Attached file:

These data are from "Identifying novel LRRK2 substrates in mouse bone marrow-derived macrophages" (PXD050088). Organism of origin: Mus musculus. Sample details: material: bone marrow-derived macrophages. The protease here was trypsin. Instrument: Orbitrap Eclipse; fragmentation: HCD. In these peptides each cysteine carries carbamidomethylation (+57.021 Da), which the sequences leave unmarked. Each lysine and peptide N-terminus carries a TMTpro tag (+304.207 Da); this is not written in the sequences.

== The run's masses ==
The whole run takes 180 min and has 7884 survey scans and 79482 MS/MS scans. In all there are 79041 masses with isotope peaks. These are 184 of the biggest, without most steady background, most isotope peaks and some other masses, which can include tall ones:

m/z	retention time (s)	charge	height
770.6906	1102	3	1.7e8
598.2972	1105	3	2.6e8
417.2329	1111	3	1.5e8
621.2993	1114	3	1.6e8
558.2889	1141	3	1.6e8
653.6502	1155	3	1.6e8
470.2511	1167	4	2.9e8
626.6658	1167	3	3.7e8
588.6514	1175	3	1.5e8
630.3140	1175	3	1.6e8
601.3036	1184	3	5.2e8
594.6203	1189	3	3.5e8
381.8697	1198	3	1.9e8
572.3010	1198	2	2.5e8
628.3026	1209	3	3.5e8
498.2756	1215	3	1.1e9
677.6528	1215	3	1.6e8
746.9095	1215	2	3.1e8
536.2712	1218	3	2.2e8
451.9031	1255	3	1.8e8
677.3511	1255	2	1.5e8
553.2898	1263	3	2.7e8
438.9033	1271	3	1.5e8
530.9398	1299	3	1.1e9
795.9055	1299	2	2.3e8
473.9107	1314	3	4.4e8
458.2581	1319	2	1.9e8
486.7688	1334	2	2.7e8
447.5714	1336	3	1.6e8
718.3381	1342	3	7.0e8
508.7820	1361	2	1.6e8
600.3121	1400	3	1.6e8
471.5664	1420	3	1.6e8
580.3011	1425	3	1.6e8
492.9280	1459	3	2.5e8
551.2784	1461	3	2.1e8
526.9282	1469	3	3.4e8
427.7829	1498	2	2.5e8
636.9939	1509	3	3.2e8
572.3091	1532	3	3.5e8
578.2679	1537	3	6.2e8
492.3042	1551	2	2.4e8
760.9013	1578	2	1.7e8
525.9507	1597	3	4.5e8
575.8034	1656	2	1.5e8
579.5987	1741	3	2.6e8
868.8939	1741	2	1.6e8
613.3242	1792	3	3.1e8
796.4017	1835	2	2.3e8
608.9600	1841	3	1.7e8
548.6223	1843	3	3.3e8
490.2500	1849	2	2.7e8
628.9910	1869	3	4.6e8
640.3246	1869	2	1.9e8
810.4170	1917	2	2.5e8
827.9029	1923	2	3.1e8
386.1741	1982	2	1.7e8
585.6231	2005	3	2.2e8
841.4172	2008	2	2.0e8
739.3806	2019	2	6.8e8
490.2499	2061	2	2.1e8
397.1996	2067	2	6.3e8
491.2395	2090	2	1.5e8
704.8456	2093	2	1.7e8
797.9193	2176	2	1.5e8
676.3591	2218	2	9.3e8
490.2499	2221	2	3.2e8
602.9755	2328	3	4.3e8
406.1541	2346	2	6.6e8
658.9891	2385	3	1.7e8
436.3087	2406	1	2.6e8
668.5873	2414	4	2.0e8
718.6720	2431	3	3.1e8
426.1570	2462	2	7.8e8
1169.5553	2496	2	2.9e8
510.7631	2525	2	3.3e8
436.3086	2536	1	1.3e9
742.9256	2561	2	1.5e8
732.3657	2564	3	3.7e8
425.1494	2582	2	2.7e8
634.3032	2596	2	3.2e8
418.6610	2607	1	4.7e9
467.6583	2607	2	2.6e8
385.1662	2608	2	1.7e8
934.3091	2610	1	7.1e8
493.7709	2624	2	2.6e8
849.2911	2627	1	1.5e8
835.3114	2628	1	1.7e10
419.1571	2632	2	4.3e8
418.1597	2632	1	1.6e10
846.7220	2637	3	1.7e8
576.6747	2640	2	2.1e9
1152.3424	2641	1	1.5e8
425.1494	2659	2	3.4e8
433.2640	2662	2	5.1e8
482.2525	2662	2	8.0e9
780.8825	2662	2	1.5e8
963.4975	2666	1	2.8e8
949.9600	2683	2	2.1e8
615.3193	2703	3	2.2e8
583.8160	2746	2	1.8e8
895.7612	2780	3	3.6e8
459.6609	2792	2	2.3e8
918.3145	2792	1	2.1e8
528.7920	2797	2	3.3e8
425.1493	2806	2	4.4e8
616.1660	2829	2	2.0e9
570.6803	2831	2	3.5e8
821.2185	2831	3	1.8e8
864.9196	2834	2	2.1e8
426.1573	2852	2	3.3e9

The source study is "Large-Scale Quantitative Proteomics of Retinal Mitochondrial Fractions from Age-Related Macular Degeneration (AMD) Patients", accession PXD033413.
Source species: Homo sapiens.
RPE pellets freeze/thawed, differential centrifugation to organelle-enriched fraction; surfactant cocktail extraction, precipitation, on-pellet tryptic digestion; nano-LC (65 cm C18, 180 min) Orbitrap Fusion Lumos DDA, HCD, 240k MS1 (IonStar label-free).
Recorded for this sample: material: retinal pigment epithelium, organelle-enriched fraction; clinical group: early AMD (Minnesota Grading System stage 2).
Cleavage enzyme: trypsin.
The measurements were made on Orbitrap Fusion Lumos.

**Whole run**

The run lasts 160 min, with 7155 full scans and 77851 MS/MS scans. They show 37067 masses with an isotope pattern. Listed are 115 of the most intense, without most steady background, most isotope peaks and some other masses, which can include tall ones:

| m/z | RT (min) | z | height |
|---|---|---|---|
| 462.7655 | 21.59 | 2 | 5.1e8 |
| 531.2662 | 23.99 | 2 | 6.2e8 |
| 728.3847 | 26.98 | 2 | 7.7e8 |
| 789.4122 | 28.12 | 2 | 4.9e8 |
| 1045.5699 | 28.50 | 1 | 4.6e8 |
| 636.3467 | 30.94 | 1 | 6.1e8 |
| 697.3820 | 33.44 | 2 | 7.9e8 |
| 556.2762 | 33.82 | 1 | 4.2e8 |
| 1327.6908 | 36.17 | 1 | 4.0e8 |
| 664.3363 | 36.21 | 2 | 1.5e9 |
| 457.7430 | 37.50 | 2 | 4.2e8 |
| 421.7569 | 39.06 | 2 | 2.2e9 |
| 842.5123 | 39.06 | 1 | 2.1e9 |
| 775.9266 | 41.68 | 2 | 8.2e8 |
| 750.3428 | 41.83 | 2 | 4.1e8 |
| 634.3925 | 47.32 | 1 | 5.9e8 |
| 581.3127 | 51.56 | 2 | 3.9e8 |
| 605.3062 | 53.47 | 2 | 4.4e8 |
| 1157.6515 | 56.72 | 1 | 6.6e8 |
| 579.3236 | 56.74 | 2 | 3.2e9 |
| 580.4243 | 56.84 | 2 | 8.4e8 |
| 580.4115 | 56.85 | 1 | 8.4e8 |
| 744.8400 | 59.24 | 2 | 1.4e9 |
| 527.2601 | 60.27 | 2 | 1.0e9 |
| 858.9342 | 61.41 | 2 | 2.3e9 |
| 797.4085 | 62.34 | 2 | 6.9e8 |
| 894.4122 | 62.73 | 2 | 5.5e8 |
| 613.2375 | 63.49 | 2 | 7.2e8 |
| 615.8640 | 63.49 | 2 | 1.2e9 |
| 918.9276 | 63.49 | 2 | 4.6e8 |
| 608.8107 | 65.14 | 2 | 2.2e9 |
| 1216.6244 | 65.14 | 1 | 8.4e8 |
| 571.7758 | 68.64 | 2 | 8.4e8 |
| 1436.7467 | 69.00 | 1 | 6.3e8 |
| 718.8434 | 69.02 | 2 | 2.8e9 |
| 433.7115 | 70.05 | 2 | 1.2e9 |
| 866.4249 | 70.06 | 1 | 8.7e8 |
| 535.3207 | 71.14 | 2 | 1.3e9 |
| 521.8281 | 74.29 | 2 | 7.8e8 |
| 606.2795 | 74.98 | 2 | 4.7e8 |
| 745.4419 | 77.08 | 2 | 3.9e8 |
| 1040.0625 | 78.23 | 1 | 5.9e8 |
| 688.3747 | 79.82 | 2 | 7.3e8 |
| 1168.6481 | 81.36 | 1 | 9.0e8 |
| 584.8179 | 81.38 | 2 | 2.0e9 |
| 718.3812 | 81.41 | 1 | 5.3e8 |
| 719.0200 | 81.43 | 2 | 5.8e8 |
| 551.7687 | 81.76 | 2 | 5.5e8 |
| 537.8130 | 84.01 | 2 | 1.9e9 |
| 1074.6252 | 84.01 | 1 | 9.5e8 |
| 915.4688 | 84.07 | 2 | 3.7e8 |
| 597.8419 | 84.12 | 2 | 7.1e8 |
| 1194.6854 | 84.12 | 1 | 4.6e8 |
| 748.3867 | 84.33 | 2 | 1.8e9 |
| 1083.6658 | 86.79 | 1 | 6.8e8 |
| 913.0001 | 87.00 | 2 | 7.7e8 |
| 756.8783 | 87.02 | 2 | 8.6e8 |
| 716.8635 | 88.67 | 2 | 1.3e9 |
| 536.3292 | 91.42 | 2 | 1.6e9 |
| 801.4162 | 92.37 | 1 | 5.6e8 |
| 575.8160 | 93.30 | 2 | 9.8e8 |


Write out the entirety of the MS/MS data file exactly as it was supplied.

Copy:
These data are from "Identifying novel LRRK2 substrates in mouse bone marrow-derived macrophages" (PXD050088). Organism of origin: Mus musculus. Sample details: material: bone marrow-derived macrophages. The protease here was trypsin. Instrument: Orbitrap Eclipse; fragmentation: HCD. In these peptides each cysteine carries carbamidomethylation (+57.021 Da), which the sequences leave unmarked. Each lysine and peptide N-terminus carries a TMTpro tag (+304.207 Da); this is not written in the sequences.

== The run's masses ==
The whole run takes 180 min and has 7884 survey scans and 79482 MS/MS scans. In all there are 79041 masses with isotope peaks. These are 184 of the biggest, without most steady background, most isotope peaks and some other masses, which can include tall ones:

m/z	retention time (s)	charge	height
770.6906	1102	3	1.7e8
598.2972	1105	3	2.6e8
417.2329	1111	3	1.5e8
621.2993	1114	3	1.6e8
558.2889	1141	3	1.6e8
653.6502	1155	3	1.6e8
470.2511	1167	4	2.9e8
626.6658	1167	3	3.7e8
588.6514	1175	3	1.5e8
630.3140	1175	3	1.6e8
601.3036	1184	3	5.2e8
594.6203	1189	3	3.5e8
381.8697	1198	3	1.9e8
572.3010	1198	2	2.5e8
628.3026	1209	3	3.5e8
498.2756	1215	3	1.1e9
677.6528	1215	3	1.6e8
746.9095	1215	2	3.1e8
536.2712	1218	3	2.2e8
451.9031	1255	3	1.8e8
677.3511	1255	2	1.5e8
553.2898	1263	3	2.7e8
438.9033	1271	3	1.5e8
530.9398	1299	3	1.1e9
795.9055	1299	2	2.3e8
473.9107	1314	3	4.4e8
458.2581	1319	2	1.9e8
486.7688	1334	2	2.7e8
447.5714	1336	3	1.6e8
718.3381	1342	3	7.0e8
508.7820	1361	2	1.6e8
600.3121	1400	3	1.6e8
471.5664	1420	3	1.6e8
580.3011	1425	3	1.6e8
492.9280	1459	3	2.5e8
551.2784	1461	3	2.1e8
526.9282	1469	3	3.4e8
427.7829	1498	2	2.5e8
636.9939	1509	3	3.2e8
572.3091	1532	3	3.5e8
578.2679	1537	3	6.2e8
492.3042	1551	2	2.4e8
760.9013	1578	2	1.7e8
525.9507	1597	3	4.5e8
575.8034	1656	2	1.5e8
579.5987	1741	3	2.6e8
868.8939	1741	2	1.6e8
613.3242	1792	3	3.1e8
796.4017	1835	2	2.3e8
608.9600	1841	3	1.7e8
548.6223	1843	3	3.3e8
490.2500	1849	2	2.7e8
628.9910	1869	3	4.6e8
640.3246	1869	2	1.9e8
810.4170	1917	2	2.5e8
827.9029	1923	2	3.1e8
386.1741	1982	2	1.7e8
585.6231	2005	3	2.2e8
841.4172	2008	2	2.0e8
739.3806	2019	2	6.8e8
490.2499	2061	2	2.1e8
397.1996	2067	2	6.3e8
491.2395	2090	2	1.5e8
704.8456	2093	2	1.7e8
797.9193	2176	2	1.5e8
676.3591	2218	2	9.3e8
490.2499	2221	2	3.2e8
602.9755	2328	3	4.3e8
406.1541	2346	2	6.6e8
658.9891	2385	3	1.7e8
436.3087	2406	1	2.6e8
668.5873	2414	4	2.0e8
718.6720	2431	3	3.1e8
426.1570	2462	2	7.8e8
1169.5553	2496	2	2.9e8
510.7631	2525	2	3.3e8
436.3086	2536	1	1.3e9
742.9256	2561	2	1.5e8
732.3657	2564	3	3.7e8
425.1494	2582	2	2.7e8
634.3032	2596	2	3.2e8
418.6610	2607	1	4.7e9
467.6583	2607	2	2.6e8
385.1662	2608	2	1.7e8
934.3091	2610	1	7.1e8
493.7709	2624	2	2.6e8
849.2911	2627	1	1.5e8
835.3114	2628	1	1.7e10
419.1571	2632	2	4.3e8
418.1597	2632	1	1.6e10
846.7220	2637	3	1.7e8
576.6747	2640	2	2.1e9
1152.3424	2641	1	1.5e8
425.1494	2659	2	3.4e8
433.2640	2662	2	5.1e8
482.2525	2662	2	8.0e9
780.8825	2662	2	1.5e8
963.4975	2666	1	2.8e8
949.9600	2683	2	2.1e8
615.3193	2703	3	2.2e8
583.8160	2746	2	1.8e8
895.7612	2780	3	3.6e8
459.6609	2792	2	2.3e8
918.3145	2792	1	2.1e8
528.7920	2797	2	3.3e8
425.1493	2806	2	4.4e8
616.1660	2829	2	2.0e9
570.6803	2831	2	3.5e8
821.2185	2831	3	1.8e8
864.9196	2834	2	2.1e8
426.1573	2852	2	3.3e9

The source study is "Large-Scale Quantitative Proteomics of Retinal Mitochondrial Fractions from Age-Related Macular Degeneration (AMD) Patients", accession PXD033413.
Source species: Homo sapiens.
RPE pellets freeze/thawed, differential centrifugation to organelle-enriched fraction; surfactant cocktail extraction, precipitation, on-pellet tryptic digestion; nano-LC (65 cm C18, 180 min) Orbitrap Fusion Lumos DDA, HCD, 240k MS1 (IonStar label-free).
Recorded for this sample: material: retinal pigment epithelium, organelle-enriched fraction; clinical group: early AMD (Minnesota Grading System stage 2).
Cleavage enzyme: trypsin.
The measurements were made on Orbitrap Fusion Lumos.

**Whole run**

The run lasts 160 min, with 7155 full scans and 77851 MS/MS scans. They show 37067 masses with an isotope pattern. Listed are 115 of the most intense, without most steady background, most isotope peaks and some other masses, which can include tall ones:

| m/z | RT (min) | z | height |
|---|---|---|---|
| 462.7655 | 21.59 | 2 | 5.1e8 |
| 531.2662 | 23.99 | 2 | 6.2e8 |
| 728.3847 | 26.98 | 2 | 7.7e8 |
| 789.4122 | 28.12 | 2 | 4.9e8 |
| 1045.5699 | 28.50 | 1 | 4.6e8 |
| 636.3467 | 30.94 | 1 | 6.1e8 |
| 697.3820 | 33.44 | 2 | 7.9e8 |
| 556.2762 | 33.82 | 1 | 4.2e8 |
| 1327.6908 | 36.17 | 1 | 4.0e8 |
| 664.3363 | 36.21 | 2 | 1.5e9 |
| 457.7430 | 37.50 | 2 | 4.2e8 |
| 421.7569 | 39.06 | 2 | 2.2e9 |
| 842.5123 | 39.06 | 1 | 2.1e9 |
| 775.9266 | 41.68 | 2 | 8.2e8 |
| 750.3428 | 41.83 | 2 | 4.1e8 |
| 634.3925 | 47.32 | 1 | 5.9e8 |
| 581.3127 | 51.56 | 2 | 3.9e8 |
| 605.3062 | 53.47 | 2 | 4.4e8 |
| 1157.6515 | 56.72 | 1 | 6.6e8 |
| 579.3236 | 56.74 | 2 | 3.2e9 |
| 580.4243 | 56.84 | 2 | 8.4e8 |
| 580.4115 | 56.85 | 1 | 8.4e8 |
| 744.8400 | 59.24 | 2 | 1.4e9 |
| 527.2601 | 60.27 | 2 | 1.0e9 |
| 858.9342 | 61.41 | 2 | 2.3e9 |
| 797.4085 | 62.34 | 2 | 6.9e8 |
| 894.4122 | 62.73 | 2 | 5.5e8 |
| 613.2375 | 63.49 | 2 | 7.2e8 |
| 615.8640 | 63.49 | 2 | 1.2e9 |
| 918.9276 | 63.49 | 2 | 4.6e8 |
| 608.8107 | 65.14 | 2 | 2.2e9 |
| 1216.6244 | 65.14 | 1 | 8.4e8 |
| 571.7758 | 68.64 | 2 | 8.4e8 |
| 1436.7467 | 69.00 | 1 | 6.3e8 |
| 718.8434 | 69.02 | 2 | 2.8e9 |
| 433.7115 | 70.05 | 2 | 1.2e9 |
| 866.4249 | 70.06 | 1 | 8.7e8 |
| 535.3207 | 71.14 | 2 | 1.3e9 |
| 521.8281 | 74.29 | 2 | 7.8e8 |
| 606.2795 | 74.98 | 2 | 4.7e8 |
| 745.4419 | 77.08 | 2 | 3.9e8 |
| 1040.0625 | 78.23 | 1 | 5.9e8 |
| 688.3747 | 79.82 | 2 | 7.3e8 |
| 1168.6481 | 81.36 | 1 | 9.0e8 |
| 584.8179 | 81.38 | 2 | 2.0e9 |
| 718.3812 | 81.41 | 1 | 5.3e8 |
| 719.0200 | 81.43 | 2 | 5.8e8 |
| 551.7687 | 81.76 | 2 | 5.5e8 |
| 537.8130 | 84.01 | 2 | 1.9e9 |
| 1074.6252 | 84.01 | 1 | 9.5e8 |
| 915.4688 | 84.07 | 2 | 3.7e8 |
| 597.8419 | 84.12 | 2 | 7.1e8 |
| 1194.6854 | 84.12 | 1 | 4.6e8 |
| 748.3867 | 84.33 | 2 | 1.8e9 |
| 1083.6658 | 86.79 | 1 | 6.8e8 |
| 913.0001 | 87.00 | 2 | 7.7e8 |
| 756.8783 | 87.02 | 2 | 8.6e8 |
| 716.8635 | 88.67 | 2 | 1.3e9 |
| 536.3292 | 91.42 | 2 | 1.6e9 |
| 801.4162 | 92.37 | 1 | 5.6e8 |
| 575.8160 | 93.30 | 2 | 9.8e8 |